Suitable polyesters containing hydroxyl groups include, for example, reaction products of polyhydric, preferably dihydric, and, optionally, even trihydric, alcohols with polybasic, preferably dibasic, carboxylic acids. Instead of using the free polycarboxylic acids, it is also possible to use the corresponding polycarboxylic acid anhydrides or corresponding polycarboxylic acid esters of lower alcohols or mixtures thereof for producing the polyesters. The polycarboxylic acids may be aliphatic cycloaliphatic, aromatic and/or heterocyclic and may optionally be substituted, for example by halogen atoms, and/or may be unsaturated.

Examples of such polycarboxylic acids include: succinic acid, adipic acid, suberic acid, azelaic acid, sebacic acid, phthalic acid, isophthalic acid, trimellitic acid, phthalic acid anhydride, tetrahydrophthalic acid anhydride, hexahydrophthalic acid anhydride, tetrachlorophthalic acid anhydride, endomethylene tetrahydrophthalic acid anhydride, glutaric acid anhydride, maleic acid, maleic acid anhydride, fumaric acid, dimeric and trimeric fatty acids, such as oleic acid, optionally in admixture with monomeric fatty acids, terephthalic acid dimethylester and terephthalic acid-bis-glycol ester. Suitable polyhydric alcohols include, for example, ethylene glycol; 1,2- and 1,3-propylene glycol; 1,4- and 2,3-butylene glycol; 1,6-hexane diol; 1,8-octane diol; neopentyl glycol; cyclohexane dimethanol (1,4-bis- hydroxymethylcyclohexane); 2-methyl-1,3-propane diol; glycerol; trimethylol propane; 1,2,6-hexane triol; 1,2,4-butane triol; trimethylol ethane; pentaerythritol; quinitol; mannitol; sorbitol; methyl glycoside; diethylene glycol; triethylene glycol; tetraethylene glycol; polyethylene glycols; dipropylene glycol; polyproplene glycols; dibutylene glycol and polybutylene glycols. The polyesters may also contain terminal carboxyl groups. Polyesters of lactones, for example ε-caprolactone, or hydroxy carboxylic acids, for example ω-hydroxycaproic acid, may also be used.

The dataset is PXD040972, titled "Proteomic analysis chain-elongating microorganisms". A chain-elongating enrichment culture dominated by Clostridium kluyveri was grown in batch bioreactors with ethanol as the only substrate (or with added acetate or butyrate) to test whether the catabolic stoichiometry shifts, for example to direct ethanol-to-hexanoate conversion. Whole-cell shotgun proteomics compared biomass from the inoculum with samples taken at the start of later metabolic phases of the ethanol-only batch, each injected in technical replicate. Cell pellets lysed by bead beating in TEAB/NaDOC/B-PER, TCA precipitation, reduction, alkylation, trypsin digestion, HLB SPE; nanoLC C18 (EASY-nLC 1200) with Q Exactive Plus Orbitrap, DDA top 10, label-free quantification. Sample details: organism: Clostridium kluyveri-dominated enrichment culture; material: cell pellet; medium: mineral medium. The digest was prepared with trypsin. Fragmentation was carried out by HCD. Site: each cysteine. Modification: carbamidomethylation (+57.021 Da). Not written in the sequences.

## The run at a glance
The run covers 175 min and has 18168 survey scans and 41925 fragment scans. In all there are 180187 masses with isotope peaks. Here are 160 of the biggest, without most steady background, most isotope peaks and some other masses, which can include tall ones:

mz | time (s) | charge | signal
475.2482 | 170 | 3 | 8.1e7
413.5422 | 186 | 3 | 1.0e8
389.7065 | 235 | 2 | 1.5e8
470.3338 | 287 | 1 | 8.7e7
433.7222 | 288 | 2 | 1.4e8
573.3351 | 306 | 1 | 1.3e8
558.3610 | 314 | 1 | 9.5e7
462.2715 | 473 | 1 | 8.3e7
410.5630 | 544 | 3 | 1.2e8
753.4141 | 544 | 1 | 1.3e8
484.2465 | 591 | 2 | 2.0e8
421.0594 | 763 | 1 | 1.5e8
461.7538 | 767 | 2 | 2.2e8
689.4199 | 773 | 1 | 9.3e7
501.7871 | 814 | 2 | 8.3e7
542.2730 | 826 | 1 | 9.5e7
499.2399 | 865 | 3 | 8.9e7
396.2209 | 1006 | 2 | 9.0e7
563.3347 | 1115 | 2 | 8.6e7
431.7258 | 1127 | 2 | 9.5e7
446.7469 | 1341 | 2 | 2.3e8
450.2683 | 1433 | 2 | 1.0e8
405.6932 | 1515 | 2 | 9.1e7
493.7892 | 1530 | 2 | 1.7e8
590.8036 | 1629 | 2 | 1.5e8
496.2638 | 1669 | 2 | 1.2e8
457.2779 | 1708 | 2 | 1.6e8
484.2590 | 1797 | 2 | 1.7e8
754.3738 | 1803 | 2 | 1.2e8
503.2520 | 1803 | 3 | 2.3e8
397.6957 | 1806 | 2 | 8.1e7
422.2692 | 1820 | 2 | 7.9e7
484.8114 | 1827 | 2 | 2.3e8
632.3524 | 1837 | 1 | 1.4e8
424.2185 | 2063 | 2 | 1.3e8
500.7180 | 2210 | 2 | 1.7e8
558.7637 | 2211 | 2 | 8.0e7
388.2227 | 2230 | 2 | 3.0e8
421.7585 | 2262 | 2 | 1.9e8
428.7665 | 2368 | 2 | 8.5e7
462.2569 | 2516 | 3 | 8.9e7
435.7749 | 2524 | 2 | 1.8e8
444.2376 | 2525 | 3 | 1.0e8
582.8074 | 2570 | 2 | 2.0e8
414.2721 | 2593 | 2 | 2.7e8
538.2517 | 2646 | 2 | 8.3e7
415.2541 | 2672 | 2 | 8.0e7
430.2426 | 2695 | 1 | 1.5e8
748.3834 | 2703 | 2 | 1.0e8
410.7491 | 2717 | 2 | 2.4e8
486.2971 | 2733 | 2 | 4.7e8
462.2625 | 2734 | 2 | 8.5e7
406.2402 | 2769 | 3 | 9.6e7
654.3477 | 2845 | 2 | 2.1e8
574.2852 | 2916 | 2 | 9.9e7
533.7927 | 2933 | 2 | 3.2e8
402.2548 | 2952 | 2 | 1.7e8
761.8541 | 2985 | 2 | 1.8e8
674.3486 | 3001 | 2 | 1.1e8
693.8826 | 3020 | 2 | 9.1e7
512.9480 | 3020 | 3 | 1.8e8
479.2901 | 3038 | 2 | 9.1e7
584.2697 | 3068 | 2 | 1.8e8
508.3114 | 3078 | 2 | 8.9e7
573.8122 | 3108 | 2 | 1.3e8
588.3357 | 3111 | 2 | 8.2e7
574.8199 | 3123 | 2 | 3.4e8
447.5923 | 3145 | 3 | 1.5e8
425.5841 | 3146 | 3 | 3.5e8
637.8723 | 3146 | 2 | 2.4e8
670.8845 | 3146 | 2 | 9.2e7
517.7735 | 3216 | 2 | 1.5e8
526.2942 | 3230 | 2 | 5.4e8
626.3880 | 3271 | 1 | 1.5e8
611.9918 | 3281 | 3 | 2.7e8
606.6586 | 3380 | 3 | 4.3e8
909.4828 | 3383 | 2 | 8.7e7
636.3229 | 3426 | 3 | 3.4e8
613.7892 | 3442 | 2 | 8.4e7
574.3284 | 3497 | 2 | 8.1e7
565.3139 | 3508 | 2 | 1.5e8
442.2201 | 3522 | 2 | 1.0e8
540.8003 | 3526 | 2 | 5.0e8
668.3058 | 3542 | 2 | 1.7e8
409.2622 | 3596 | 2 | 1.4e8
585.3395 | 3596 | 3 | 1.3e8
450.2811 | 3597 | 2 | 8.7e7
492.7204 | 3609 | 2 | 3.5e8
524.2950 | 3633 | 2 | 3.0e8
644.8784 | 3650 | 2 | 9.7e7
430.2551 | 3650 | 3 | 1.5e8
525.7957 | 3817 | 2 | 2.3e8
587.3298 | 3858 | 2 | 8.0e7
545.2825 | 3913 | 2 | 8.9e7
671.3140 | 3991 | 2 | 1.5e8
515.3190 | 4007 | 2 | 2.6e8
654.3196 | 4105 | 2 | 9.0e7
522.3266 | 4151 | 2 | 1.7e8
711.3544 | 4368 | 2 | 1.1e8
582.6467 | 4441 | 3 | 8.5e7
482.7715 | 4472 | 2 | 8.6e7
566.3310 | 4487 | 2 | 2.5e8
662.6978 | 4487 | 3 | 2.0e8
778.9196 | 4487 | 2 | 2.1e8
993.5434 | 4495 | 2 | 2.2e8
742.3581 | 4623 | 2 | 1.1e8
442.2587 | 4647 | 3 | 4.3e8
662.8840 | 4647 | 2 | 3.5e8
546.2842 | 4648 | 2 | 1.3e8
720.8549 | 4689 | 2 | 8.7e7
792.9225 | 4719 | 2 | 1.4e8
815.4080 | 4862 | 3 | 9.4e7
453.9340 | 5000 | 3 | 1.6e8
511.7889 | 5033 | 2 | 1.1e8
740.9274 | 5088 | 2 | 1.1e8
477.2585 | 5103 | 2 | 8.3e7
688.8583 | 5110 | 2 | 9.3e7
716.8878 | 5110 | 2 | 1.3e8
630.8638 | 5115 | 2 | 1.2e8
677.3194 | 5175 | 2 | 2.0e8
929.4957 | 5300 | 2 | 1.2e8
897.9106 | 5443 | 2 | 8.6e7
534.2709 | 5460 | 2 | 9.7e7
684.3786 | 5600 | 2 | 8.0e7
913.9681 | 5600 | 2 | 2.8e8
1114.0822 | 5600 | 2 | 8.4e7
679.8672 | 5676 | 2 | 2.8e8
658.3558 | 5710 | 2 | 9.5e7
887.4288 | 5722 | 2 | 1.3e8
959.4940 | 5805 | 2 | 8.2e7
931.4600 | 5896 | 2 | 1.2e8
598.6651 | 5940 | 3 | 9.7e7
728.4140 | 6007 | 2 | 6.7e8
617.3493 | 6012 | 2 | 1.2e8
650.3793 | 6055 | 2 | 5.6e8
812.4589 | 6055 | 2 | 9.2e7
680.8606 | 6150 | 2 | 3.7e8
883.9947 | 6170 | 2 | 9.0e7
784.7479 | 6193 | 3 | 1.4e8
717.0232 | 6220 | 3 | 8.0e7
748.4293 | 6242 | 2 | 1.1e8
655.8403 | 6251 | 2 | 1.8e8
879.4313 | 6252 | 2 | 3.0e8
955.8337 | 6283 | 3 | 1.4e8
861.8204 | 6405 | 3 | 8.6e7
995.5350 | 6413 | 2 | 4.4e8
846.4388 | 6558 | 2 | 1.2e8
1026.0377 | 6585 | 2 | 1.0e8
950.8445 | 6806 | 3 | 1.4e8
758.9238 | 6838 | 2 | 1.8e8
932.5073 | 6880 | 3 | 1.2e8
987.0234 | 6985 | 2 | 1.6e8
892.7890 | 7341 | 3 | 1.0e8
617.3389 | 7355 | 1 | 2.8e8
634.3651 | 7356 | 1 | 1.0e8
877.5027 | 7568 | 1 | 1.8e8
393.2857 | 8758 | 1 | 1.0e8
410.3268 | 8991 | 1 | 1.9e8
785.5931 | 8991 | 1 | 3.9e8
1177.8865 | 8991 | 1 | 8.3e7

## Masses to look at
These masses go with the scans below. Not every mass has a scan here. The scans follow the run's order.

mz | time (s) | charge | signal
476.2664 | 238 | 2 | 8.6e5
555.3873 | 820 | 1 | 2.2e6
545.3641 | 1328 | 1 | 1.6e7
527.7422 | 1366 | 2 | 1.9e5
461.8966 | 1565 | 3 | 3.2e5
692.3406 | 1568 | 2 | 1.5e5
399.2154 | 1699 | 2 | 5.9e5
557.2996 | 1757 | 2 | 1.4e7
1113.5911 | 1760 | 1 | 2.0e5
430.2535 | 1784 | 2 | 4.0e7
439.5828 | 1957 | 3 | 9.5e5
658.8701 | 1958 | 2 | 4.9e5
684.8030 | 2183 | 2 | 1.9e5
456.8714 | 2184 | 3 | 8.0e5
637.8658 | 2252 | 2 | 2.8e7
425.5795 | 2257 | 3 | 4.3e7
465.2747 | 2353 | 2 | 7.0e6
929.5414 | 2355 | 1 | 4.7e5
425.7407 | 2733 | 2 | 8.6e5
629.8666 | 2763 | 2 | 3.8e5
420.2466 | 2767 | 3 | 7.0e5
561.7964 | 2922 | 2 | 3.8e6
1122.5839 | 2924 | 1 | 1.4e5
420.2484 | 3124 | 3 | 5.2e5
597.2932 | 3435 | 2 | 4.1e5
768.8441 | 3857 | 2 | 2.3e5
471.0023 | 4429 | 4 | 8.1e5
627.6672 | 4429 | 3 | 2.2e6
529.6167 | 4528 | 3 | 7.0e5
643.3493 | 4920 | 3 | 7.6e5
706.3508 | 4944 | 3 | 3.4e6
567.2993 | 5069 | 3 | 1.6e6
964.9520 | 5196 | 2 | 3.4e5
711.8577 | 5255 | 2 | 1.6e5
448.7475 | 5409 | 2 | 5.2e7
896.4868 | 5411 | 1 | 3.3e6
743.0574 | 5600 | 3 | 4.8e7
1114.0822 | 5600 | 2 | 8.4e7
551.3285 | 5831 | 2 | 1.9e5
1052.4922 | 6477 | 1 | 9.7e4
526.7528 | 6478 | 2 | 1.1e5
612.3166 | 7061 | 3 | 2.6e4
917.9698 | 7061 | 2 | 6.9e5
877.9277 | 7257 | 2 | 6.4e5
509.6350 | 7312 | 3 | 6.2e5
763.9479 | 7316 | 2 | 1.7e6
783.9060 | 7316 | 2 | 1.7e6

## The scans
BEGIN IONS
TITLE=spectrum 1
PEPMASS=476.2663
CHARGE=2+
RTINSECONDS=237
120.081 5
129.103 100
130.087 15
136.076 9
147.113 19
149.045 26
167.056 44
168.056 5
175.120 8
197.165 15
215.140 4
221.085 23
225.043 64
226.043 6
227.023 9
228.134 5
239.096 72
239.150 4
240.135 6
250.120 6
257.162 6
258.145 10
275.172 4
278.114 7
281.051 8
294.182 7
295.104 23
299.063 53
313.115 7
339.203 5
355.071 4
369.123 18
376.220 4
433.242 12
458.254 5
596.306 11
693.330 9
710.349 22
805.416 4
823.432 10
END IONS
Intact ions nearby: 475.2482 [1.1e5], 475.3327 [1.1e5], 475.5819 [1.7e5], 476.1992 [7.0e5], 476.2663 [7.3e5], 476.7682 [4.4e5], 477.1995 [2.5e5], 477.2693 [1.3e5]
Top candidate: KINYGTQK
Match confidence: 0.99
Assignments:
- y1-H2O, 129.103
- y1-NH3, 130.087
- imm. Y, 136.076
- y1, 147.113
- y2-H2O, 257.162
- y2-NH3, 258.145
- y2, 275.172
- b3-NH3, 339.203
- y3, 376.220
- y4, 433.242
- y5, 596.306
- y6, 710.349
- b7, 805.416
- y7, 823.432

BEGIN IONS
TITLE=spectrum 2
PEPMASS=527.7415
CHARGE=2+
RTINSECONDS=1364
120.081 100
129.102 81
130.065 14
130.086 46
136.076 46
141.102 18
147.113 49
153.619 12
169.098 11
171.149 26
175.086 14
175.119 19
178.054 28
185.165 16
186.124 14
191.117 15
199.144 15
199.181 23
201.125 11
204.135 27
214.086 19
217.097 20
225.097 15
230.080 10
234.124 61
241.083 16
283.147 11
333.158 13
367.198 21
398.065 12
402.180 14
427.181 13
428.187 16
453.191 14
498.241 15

The polyethers containing at least two, generally from two to eight preferably 2 or 3 hydroxyl groups which may be used in accordance with the present invention are also known and are obtained, for example, by polymerizing epoxides, such as ethylene oxide, propylene oxide, butylene oxide, tetrahydrofuran, styrene oxide or epichlorohydrin, on their own, for example in the presence of BF3, or by adding these epoxides, optionally in admixture or successively, with starter components containing reactive hydrogen atoms. Such starter compounds include water, ammonia, alcohols or amines, for example ethylene glycol, 1,3- or 1,2-propylene glycol, trimethylol propane, 4,4'-dihydroxydiphenyl propane, aniline, ethanolamine or ethylene diamine. Sucrose polyethers of the type described for example, in German Auslegeschriften Nos. 1,176,358 and 1,064,938 may also be used in accordance with the present invention. In many cases, it is preferred to use polyethers of the type which predominantly contain primary OH-groups (up to 90%, by weight, based on all the OH-groups present in the polyether). Polyethers modified by vinyl polymers of the type obtained, for example, by polymerizing styrene and acrylonitrile in the presence of polyethers (U.S. Pat. Nos. 3,383,351; 3,304,273; 3,523,093 and 3,110,695; German Pat. No. 1,152,536) are also suitable, as are polybutadienes containing OH-groups.

Among the polythioethers, particular reference is made to the condensation products of thiodiglycol on its own and/or with other glycols, dicarboxylic acids, formaldehyde, aminocarboxylic acids or amino alcohols. Depending upon the co-components, the products are polythio mixed ethers, polythioether esters or polythioether ester amides.

Suitable polyacetals are, for example, the compounds obtainable from the reaction of glycols, such as diethylene glycol, triethylene glycol, 4,4'-dioxethoxy diphenyl dimethyl methane and hexane diol, with formaldehyde. Polyacetals suitable for use in accordance with the present invention may also be obtained by the polymerization of cyclic acetals.